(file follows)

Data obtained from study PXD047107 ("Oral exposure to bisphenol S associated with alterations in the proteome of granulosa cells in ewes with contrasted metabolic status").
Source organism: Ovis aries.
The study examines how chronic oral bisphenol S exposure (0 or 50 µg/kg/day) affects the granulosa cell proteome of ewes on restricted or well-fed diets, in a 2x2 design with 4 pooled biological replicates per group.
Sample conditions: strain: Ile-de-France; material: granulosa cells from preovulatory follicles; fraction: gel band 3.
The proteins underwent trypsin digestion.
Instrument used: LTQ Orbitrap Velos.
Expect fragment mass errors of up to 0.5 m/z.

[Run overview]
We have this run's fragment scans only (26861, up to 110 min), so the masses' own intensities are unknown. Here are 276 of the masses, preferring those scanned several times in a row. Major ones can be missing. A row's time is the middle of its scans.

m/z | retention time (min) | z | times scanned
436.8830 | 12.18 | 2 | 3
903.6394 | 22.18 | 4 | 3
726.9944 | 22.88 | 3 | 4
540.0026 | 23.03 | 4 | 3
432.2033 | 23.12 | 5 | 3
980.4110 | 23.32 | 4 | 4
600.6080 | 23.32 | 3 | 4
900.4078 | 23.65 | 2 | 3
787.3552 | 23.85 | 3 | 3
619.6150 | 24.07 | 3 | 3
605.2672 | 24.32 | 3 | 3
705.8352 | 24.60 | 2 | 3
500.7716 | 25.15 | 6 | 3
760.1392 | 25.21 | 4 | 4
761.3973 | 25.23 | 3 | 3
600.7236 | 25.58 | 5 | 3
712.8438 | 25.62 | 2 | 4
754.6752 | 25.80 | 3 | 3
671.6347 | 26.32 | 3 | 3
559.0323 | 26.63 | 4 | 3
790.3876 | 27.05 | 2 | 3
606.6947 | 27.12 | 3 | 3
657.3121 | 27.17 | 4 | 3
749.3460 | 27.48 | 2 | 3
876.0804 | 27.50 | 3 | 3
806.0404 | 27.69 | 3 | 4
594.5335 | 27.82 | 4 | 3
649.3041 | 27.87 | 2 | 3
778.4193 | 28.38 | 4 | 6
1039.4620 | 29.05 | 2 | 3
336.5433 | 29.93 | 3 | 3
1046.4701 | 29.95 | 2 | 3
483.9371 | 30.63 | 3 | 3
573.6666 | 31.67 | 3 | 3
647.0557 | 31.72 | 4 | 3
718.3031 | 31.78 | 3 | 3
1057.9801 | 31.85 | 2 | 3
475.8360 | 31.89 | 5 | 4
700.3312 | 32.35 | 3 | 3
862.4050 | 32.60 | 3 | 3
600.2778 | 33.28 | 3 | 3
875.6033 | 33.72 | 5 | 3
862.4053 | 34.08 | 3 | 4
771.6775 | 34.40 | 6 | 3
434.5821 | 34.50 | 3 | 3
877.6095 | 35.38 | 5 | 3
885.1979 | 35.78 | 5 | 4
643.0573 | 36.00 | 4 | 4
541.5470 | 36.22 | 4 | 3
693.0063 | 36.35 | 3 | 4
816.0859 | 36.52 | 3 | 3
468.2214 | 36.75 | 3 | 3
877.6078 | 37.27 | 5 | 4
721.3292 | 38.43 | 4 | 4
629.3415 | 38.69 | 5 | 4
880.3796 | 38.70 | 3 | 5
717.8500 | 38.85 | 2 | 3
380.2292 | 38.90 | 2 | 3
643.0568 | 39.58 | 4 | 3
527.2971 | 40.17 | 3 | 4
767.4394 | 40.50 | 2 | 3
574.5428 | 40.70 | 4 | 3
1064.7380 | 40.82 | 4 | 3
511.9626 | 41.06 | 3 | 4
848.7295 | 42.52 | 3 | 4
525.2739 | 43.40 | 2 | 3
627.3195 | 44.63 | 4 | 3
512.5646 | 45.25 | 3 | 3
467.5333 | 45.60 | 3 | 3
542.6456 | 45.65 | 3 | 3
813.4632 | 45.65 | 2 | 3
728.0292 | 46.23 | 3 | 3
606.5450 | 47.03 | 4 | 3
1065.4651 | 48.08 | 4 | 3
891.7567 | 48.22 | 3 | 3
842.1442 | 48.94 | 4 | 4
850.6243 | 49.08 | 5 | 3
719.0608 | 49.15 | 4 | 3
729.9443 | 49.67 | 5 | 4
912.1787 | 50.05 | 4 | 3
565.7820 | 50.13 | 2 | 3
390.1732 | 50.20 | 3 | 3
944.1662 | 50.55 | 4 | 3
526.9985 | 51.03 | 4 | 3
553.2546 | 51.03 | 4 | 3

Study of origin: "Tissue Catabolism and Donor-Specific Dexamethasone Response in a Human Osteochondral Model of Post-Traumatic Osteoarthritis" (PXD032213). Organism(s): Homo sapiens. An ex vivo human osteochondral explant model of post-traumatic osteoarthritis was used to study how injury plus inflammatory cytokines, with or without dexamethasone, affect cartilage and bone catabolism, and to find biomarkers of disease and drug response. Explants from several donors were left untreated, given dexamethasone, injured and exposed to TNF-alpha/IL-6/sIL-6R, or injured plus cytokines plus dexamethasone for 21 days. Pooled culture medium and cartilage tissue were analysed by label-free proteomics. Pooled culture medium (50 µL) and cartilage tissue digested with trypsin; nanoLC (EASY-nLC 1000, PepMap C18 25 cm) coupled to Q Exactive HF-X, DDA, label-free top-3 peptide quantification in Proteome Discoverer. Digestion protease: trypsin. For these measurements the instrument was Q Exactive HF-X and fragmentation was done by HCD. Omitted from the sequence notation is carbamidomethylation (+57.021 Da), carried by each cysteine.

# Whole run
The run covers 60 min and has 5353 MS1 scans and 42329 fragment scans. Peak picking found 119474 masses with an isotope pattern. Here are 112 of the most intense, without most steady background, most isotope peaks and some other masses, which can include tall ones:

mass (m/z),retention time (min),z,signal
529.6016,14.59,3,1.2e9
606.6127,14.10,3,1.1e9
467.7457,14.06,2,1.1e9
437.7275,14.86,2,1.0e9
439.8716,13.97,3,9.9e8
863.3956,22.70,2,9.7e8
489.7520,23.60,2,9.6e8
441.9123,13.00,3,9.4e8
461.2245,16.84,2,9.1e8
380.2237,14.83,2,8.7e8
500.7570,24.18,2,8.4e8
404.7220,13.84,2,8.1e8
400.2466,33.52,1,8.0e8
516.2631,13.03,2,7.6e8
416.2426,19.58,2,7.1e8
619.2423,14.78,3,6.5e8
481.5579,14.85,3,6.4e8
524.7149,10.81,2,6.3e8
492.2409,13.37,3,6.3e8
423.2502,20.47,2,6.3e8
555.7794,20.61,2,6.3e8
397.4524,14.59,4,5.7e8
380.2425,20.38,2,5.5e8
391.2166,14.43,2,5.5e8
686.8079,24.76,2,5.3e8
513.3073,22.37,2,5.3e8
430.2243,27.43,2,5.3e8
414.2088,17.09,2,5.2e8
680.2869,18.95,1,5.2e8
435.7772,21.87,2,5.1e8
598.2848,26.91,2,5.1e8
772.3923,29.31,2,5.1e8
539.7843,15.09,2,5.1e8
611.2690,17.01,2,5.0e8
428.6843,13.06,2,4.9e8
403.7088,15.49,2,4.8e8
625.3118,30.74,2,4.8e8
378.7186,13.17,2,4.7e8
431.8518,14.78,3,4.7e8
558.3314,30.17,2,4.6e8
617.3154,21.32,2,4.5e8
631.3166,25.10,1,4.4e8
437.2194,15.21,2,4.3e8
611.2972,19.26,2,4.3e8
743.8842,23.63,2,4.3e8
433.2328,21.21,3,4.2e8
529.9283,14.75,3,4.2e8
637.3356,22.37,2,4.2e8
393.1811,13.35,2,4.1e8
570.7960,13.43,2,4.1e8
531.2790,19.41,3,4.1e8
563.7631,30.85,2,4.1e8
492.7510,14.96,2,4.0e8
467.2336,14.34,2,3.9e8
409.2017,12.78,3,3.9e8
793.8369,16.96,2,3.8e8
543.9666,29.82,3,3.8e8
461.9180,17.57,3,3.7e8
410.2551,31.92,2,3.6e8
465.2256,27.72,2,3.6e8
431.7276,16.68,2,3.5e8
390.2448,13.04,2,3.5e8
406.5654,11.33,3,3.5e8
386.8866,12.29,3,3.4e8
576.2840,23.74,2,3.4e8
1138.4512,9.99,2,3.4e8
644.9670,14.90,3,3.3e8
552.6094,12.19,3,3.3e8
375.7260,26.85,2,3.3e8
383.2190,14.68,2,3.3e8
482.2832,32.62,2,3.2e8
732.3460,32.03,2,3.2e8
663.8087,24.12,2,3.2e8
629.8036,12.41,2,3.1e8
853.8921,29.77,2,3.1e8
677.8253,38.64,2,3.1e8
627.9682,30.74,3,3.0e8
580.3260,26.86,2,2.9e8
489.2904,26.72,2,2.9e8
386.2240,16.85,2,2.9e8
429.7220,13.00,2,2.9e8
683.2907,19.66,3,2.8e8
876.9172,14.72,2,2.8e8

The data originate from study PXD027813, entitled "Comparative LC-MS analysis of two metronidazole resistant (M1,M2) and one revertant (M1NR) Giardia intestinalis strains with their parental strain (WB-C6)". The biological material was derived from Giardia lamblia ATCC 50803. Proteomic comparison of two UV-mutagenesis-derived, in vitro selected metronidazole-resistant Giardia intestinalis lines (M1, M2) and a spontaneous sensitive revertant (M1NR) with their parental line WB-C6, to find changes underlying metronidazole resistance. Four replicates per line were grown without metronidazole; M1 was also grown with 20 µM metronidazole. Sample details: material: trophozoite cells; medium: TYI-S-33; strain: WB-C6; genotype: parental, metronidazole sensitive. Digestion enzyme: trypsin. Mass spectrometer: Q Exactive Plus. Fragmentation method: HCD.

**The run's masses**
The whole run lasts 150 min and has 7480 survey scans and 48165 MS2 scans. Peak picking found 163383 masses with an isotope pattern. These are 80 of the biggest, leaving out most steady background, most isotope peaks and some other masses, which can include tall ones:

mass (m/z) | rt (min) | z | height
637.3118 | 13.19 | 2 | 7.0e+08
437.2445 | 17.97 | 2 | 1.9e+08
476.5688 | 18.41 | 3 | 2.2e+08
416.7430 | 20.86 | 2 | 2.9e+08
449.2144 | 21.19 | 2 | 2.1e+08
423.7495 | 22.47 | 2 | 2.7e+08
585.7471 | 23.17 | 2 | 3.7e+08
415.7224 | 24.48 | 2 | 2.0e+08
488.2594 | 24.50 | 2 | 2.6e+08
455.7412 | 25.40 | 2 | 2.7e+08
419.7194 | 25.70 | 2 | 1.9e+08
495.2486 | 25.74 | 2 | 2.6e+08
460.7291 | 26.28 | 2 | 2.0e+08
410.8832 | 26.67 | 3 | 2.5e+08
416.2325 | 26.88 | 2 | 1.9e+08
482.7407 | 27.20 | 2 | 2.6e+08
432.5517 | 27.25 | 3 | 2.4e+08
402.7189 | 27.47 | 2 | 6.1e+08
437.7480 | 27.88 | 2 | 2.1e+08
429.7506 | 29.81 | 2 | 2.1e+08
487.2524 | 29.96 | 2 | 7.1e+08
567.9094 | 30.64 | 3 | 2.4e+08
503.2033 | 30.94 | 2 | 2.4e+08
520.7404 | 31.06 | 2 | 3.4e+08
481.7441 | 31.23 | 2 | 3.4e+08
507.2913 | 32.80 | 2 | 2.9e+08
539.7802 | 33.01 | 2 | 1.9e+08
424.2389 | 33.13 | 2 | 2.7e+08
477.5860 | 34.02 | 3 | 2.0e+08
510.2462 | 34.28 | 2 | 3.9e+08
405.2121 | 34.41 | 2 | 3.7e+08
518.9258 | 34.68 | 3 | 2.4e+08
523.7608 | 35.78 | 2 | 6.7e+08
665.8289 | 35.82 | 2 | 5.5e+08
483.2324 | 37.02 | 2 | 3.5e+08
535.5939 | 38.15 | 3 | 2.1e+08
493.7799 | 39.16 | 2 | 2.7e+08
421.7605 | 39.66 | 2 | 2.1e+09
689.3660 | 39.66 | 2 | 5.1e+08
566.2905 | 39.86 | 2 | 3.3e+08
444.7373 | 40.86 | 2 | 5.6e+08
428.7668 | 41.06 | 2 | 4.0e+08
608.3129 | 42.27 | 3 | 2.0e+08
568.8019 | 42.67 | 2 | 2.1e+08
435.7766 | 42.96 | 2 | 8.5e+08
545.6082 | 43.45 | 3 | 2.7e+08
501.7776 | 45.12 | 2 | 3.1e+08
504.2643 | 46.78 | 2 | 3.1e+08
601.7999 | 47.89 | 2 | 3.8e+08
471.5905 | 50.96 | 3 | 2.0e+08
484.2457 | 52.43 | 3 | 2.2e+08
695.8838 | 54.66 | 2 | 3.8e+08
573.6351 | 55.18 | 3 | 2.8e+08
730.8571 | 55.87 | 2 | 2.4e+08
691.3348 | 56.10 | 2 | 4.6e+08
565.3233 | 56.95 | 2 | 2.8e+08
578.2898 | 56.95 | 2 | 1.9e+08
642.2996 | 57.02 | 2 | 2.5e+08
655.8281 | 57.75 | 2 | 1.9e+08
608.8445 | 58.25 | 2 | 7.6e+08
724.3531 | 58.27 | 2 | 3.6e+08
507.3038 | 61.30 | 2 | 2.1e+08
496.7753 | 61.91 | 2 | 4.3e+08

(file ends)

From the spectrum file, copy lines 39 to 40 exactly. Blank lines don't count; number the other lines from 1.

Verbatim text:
778.4193 | 28.38 | 4 | 6
1039.4620 | 29.05 | 2 | 3